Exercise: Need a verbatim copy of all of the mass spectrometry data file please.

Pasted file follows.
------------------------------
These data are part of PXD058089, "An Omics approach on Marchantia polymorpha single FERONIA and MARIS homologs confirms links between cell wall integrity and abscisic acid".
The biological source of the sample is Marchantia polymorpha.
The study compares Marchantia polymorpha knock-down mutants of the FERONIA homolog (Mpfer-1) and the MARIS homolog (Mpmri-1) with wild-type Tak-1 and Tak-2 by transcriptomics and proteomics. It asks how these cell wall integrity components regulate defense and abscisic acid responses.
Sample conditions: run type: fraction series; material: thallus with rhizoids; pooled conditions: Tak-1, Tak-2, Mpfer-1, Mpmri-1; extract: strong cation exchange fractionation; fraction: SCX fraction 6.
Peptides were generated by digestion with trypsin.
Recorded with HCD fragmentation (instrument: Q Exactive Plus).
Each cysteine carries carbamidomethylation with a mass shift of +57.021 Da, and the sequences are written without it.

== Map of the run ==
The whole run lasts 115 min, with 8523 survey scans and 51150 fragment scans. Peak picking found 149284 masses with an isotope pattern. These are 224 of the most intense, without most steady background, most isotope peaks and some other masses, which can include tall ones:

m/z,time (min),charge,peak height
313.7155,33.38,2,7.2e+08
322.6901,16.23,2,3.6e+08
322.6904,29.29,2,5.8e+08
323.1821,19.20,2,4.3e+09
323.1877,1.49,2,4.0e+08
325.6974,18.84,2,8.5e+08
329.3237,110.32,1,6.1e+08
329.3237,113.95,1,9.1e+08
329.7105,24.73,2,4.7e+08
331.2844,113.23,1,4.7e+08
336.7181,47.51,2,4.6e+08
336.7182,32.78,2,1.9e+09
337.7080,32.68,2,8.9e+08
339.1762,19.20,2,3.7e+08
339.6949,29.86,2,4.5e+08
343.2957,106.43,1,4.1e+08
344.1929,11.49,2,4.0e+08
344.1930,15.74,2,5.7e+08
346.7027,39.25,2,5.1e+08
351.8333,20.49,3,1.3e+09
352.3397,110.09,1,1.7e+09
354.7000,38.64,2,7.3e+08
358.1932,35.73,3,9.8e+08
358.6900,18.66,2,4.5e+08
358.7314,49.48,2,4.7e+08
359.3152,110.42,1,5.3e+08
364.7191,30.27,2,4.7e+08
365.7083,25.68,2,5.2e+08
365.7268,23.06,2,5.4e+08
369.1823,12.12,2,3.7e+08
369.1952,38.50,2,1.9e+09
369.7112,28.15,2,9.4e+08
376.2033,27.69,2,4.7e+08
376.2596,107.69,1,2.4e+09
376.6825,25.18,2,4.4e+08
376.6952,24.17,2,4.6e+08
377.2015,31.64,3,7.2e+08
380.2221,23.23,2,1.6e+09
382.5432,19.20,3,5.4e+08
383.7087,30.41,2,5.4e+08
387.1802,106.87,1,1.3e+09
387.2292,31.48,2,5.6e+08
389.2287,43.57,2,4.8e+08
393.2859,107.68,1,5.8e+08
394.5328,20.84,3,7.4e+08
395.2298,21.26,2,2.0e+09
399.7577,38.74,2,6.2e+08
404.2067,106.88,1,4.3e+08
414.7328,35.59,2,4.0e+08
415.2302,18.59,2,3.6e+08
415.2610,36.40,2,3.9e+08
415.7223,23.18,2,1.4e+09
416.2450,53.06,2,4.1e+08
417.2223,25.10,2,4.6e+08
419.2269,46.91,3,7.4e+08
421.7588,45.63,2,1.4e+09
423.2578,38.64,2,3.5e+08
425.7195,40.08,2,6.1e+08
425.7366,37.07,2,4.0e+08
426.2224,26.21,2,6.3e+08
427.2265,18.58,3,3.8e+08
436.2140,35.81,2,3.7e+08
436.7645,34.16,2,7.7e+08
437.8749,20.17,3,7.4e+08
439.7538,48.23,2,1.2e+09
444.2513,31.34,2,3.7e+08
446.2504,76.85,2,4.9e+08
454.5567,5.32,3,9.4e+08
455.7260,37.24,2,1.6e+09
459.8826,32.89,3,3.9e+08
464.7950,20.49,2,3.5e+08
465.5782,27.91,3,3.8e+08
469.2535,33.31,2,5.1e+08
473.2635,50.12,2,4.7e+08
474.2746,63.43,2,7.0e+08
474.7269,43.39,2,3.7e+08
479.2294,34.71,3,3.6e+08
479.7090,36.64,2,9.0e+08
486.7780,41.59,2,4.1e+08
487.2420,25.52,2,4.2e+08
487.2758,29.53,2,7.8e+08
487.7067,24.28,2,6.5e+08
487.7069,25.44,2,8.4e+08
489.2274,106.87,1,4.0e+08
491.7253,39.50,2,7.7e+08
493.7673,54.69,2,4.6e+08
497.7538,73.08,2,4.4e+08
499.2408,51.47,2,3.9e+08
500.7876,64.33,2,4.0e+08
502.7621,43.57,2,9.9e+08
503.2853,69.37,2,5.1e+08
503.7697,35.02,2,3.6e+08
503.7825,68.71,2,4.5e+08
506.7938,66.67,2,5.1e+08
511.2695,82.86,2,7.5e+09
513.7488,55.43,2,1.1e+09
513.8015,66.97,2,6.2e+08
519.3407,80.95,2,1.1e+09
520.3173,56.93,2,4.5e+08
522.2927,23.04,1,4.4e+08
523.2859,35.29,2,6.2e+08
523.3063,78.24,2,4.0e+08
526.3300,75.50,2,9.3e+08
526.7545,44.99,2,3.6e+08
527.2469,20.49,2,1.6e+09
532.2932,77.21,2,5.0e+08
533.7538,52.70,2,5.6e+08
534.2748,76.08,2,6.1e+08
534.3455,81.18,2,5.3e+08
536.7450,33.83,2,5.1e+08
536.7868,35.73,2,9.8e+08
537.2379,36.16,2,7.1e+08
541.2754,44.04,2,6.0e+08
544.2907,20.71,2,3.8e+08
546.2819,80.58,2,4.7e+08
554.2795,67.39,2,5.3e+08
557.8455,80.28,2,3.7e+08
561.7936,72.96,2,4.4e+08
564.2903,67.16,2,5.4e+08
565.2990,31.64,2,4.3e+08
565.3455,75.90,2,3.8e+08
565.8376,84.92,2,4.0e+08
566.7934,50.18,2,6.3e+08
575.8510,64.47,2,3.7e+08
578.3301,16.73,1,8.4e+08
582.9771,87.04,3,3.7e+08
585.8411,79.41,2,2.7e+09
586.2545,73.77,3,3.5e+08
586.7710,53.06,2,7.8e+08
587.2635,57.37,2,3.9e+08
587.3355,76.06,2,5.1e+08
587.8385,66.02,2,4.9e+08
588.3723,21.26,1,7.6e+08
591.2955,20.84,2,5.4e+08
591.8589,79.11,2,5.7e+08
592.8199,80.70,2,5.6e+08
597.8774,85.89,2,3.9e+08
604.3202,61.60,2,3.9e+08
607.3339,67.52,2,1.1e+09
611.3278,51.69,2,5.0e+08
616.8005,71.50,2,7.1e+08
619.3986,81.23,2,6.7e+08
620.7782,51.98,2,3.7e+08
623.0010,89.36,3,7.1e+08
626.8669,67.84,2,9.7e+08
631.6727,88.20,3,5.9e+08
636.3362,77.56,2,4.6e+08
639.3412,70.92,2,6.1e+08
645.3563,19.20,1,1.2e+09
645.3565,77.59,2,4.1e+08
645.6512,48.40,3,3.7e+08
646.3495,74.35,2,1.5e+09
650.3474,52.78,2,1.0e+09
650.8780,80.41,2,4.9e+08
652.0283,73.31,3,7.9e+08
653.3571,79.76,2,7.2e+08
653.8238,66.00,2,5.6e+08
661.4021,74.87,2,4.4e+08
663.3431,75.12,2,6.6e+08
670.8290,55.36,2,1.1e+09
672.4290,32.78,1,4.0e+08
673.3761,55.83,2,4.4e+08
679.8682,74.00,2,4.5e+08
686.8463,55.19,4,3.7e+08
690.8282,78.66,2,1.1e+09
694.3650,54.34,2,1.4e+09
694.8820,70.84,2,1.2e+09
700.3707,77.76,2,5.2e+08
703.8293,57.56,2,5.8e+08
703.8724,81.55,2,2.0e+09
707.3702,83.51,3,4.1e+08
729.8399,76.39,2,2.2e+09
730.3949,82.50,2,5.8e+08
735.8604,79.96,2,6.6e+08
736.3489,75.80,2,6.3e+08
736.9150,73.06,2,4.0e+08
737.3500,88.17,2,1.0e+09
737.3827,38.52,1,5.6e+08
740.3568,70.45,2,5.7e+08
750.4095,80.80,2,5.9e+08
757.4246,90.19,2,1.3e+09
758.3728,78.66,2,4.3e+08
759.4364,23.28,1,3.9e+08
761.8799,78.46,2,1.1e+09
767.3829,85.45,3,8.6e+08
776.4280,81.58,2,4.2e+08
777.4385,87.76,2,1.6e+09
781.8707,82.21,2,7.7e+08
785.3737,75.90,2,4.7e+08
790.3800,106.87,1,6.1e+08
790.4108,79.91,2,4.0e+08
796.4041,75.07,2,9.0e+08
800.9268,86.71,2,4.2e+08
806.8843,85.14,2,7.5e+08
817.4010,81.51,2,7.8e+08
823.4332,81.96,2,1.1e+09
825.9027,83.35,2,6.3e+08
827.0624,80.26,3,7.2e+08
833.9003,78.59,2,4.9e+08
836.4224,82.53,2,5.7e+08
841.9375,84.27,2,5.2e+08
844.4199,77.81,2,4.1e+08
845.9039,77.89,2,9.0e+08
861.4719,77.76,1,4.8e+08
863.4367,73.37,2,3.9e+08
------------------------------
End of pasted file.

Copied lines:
These data are part of PXD058089, "An Omics approach on Marchantia polymorpha single FERONIA and MARIS homologs confirms links between cell wall integrity and abscisic acid".
The biological source of the sample is Marchantia polymorpha.
The study compares Marchantia polymorpha knock-down mutants of the FERONIA homolog (Mpfer-1) and the MARIS homolog (Mpmri-1) with wild-type Tak-1 and Tak-2 by transcriptomics and proteomics. It asks how these cell wall integrity components regulate defense and abscisic acid responses.
Sample conditions: run type: fraction series; material: thallus with rhizoids; pooled conditions: Tak-1, Tak-2, Mpfer-1, Mpmri-1; extract: strong cation exchange fractionation; fraction: SCX fraction 6.
Peptides were generated by digestion with trypsin.
Recorded with HCD fragmentation (instrument: Q Exactive Plus).
Each cysteine carries carbamidomethylation with a mass shift of +57.021 Da, and the sequences are written without it.

== Map of the run ==
The whole run lasts 115 min, with 8523 survey scans and 51150 fragment scans. Peak picking found 149284 masses with an isotope pattern. These are 224 of the most intense, without most steady background, most isotope peaks and some other masses, which can include tall ones:

m/z,time (min),charge,peak height
313.7155,33.38,2,7.2e+08
322.6901,16.23,2,3.6e+08
322.6904,29.29,2,5.8e+08
323.1821,19.20,2,4.3e+09
323.1877,1.49,2,4.0e+08
325.6974,18.84,2,8.5e+08
329.3237,110.32,1,6.1e+08
329.3237,113.95,1,9.1e+08
329.7105,24.73,2,4.7e+08
331.2844,113.23,1,4.7e+08
336.7181,47.51,2,4.6e+08
336.7182,32.78,2,1.9e+09
337.7080,32.68,2,8.9e+08
339.1762,19.20,2,3.7e+08
339.6949,29.86,2,4.5e+08
343.2957,106.43,1,4.1e+08
344.1929,11.49,2,4.0e+08
344.1930,15.74,2,5.7e+08
346.7027,39.25,2,5.1e+08
351.8333,20.49,3,1.3e+09
352.3397,110.09,1,1.7e+09
354.7000,38.64,2,7.3e+08
358.1932,35.73,3,9.8e+08
358.6900,18.66,2,4.5e+08
358.7314,49.48,2,4.7e+08
359.3152,110.42,1,5.3e+08
364.7191,30.27,2,4.7e+08
365.7083,25.68,2,5.2e+08
365.7268,23.06,2,5.4e+08
369.1823,12.12,2,3.7e+08
369.1952,38.50,2,1.9e+09
369.7112,28.15,2,9.4e+08
376.2033,27.69,2,4.7e+08
376.2596,107.69,1,2.4e+09
376.6825,25.18,2,4.4e+08
376.6952,24.17,2,4.6e+08
377.2015,31.64,3,7.2e+08
380.2221,23.23,2,1.6e+09
382.5432,19.20,3,5.4e+08
383.7087,30.41,2,5.4e+08
387.1802,106.87,1,1.3e+09
387.2292,31.48,2,5.6e+08
389.2287,43.57,2,4.8e+08
393.2859,107.68,1,5.8e+08
394.5328,20.84,3,7.4e+08
395.2298,21.26,2,2.0e+09
399.7577,38.74,2,6.2e+08
404.2067,106.88,1,4.3e+08
414.7328,35.59,2,4.0e+08
415.2302,18.59,2,3.6e+08
415.2610,36.40,2,3.9e+08
415.7223,23.18,2,1.4e+09
416.2450,53.06,2,4.1e+08
417.2223,25.10,2,4.6e+08
419.2269,46.91,3,7.4e+08
421.7588,45.63,2,1.4e+09
423.2578,38.64,2,3.5e+08
425.7195,40.08,2,6.1e+08
425.7366,37.07,2,4.0e+08
426.2224,26.21,2,6.3e+08
427.2265,18.58,3,3.8e+08
436.2140,35.81,2,3.7e+08
436.7645,34.16,2,7.7e+08
437.8749,20.17,3,7.4e+08
439.7538,48.23,2,1.2e+09
444.2513,31.34,2,3.7e+08
446.2504,76.85,2,4.9e+08
454.5567,5.32,3,9.4e+08
455.7260,37.24,2,1.6e+09
459.8826,32.89,3,3.9e+08
464.7950,20.49,2,3.5e+08
465.5782,27.91,3,3.8e+08
469.2535,33.31,2,5.1e+08
473.2635,50.12,2,4.7e+08
474.2746,63.43,2,7.0e+08
474.7269,43.39,2,3.7e+08
479.2294,34.71,3,3.6e+08
479.7090,36.64,2,9.0e+08
486.7780,41.59,2,4.1e+08
487.2420,25.52,2,4.2e+08
487.2758,29.53,2,7.8e+08
487.7067,24.28,2,6.5e+08
487.7069,25.44,2,8.4e+08
489.2274,106.87,1,4.0e+08
491.7253,39.50,2,7.7e+08
493.7673,54.69,2,4.6e+08
497.7538,73.08,2,4.4e+08
499.2408,51.47,2,3.9e+08
500.7876,64.33,2,4.0e+08
502.7621,43.57,2,9.9e+08
503.2853,69.37,2,5.1e+08
503.7697,35.02,2,3.6e+08
503.7825,68.71,2,4.5e+08
506.7938,66.67,2,5.1e+08
511.2695,82.86,2,7.5e+09
513.7488,55.43,2,1.1e+09
513.8015,66.97,2,6.2e+08
519.3407,80.95,2,1.1e+09
520.3173,56.93,2,4.5e+08
522.2927,23.04,1,4.4e+08
523.2859,35.29,2,6.2e+08
523.3063,78.24,2,4.0e+08
526.3300,75.50,2,9.3e+08
526.7545,44.99,2,3.6e+08
527.2469,20.49,2,1.6e+09
532.2932,77.21,2,5.0e+08
533.7538,52.70,2,5.6e+08
534.2748,76.08,2,6.1e+08
534.3455,81.18,2,5.3e+08
536.7450,33.83,2,5.1e+08
536.7868,35.73,2,9.8e+08
537.2379,36.16,2,7.1e+08
541.2754,44.04,2,6.0e+08
544.2907,20.71,2,3.8e+08
546.2819,80.58,2,4.7e+08
554.2795,67.39,2,5.3e+08
557.8455,80.28,2,3.7e+08
561.7936,72.96,2,4.4e+08
564.2903,67.16,2,5.4e+08
565.2990,31.64,2,4.3e+08
565.3455,75.90,2,3.8e+08
565.8376,84.92,2,4.0e+08
566.7934,50.18,2,6.3e+08
575.8510,64.47,2,3.7e+08
578.3301,16.73,1,8.4e+08
582.9771,87.04,3,3.7e+08
585.8411,79.41,2,2.7e+09
586.2545,73.77,3,3.5e+08
586.7710,53.06,2,7.8e+08
587.2635,57.37,2,3.9e+08
587.3355,76.06,2,5.1e+08
587.8385,66.02,2,4.9e+08
588.3723,21.26,1,7.6e+08
591.2955,20.84,2,5.4e+08
591.8589,79.11,2,5.7e+08
592.8199,80.70,2,5.6e+08
597.8774,85.89,2,3.9e+08
604.3202,61.60,2,3.9e+08
607.3339,67.52,2,1.1e+09
611.3278,51.69,2,5.0e+08
616.8005,71.50,2,7.1e+08
619.3986,81.23,2,6.7e+08
620.7782,51.98,2,3.7e+08
623.0010,89.36,3,7.1e+08
626.8669,67.84,2,9.7e+08
631.6727,88.20,3,5.9e+08
636.3362,77.56,2,4.6e+08
639.3412,70.92,2,6.1e+08
645.3563,19.20,1,1.2e+09
645.3565,77.59,2,4.1e+08
645.6512,48.40,3,3.7e+08
646.3495,74.35,2,1.5e+09
650.3474,52.78,2,1.0e+09
650.8780,80.41,2,4.9e+08
652.0283,73.31,3,7.9e+08
653.3571,79.76,2,7.2e+08
653.8238,66.00,2,5.6e+08
661.4021,74.87,2,4.4e+08
663.3431,75.12,2,6.6e+08
670.8290,55.36,2,1.1e+09
672.4290,32.78,1,4.0e+08
673.3761,55.83,2,4.4e+08
679.8682,74.00,2,4.5e+08
686.8463,55.19,4,3.7e+08
690.8282,78.66,2,1.1e+09
694.3650,54.34,2,1.4e+09
694.8820,70.84,2,1.2e+09
700.3707,77.76,2,5.2e+08
703.8293,57.56,2,5.8e+08
703.8724,81.55,2,2.0e+09
707.3702,83.51,3,4.1e+08
729.8399,76.39,2,2.2e+09
730.3949,82.50,2,5.8e+08
735.8604,79.96,2,6.6e+08
736.3489,75.80,2,6.3e+08
736.9150,73.06,2,4.0e+08
737.3500,88.17,2,1.0e+09
737.3827,38.52,1,5.6e+08
740.3568,70.45,2,5.7e+08
750.4095,80.80,2,5.9e+08
757.4246,90.19,2,1.3e+09
758.3728,78.66,2,4.3e+08
759.4364,23.28,1,3.9e+08
761.8799,78.46,2,1.1e+09
767.3829,85.45,3,8.6e+08
776.4280,81.58,2,4.2e+08
777.4385,87.76,2,1.6e+09
781.8707,82.21,2,7.7e+08
785.3737,75.90,2,4.7e+08
790.3800,106.87,1,6.1e+08
790.4108,79.91,2,4.0e+08
796.4041,75.07,2,9.0e+08
800.9268,86.71,2,4.2e+08
806.8843,85.14,2,7.5e+08
817.4010,81.51,2,7.8e+08
823.4332,81.96,2,1.1e+09
825.9027,83.35,2,6.3e+08
827.0624,80.26,3,7.2e+08
833.9003,78.59,2,4.9e+08
836.4224,82.53,2,5.7e+08
841.9375,84.27,2,5.2e+08
844.4199,77.81,2,4.1e+08
845.9039,77.89,2,9.0e+08
861.4719,77.76,1,4.8e+08
863.4367,73.37,2,3.9e+08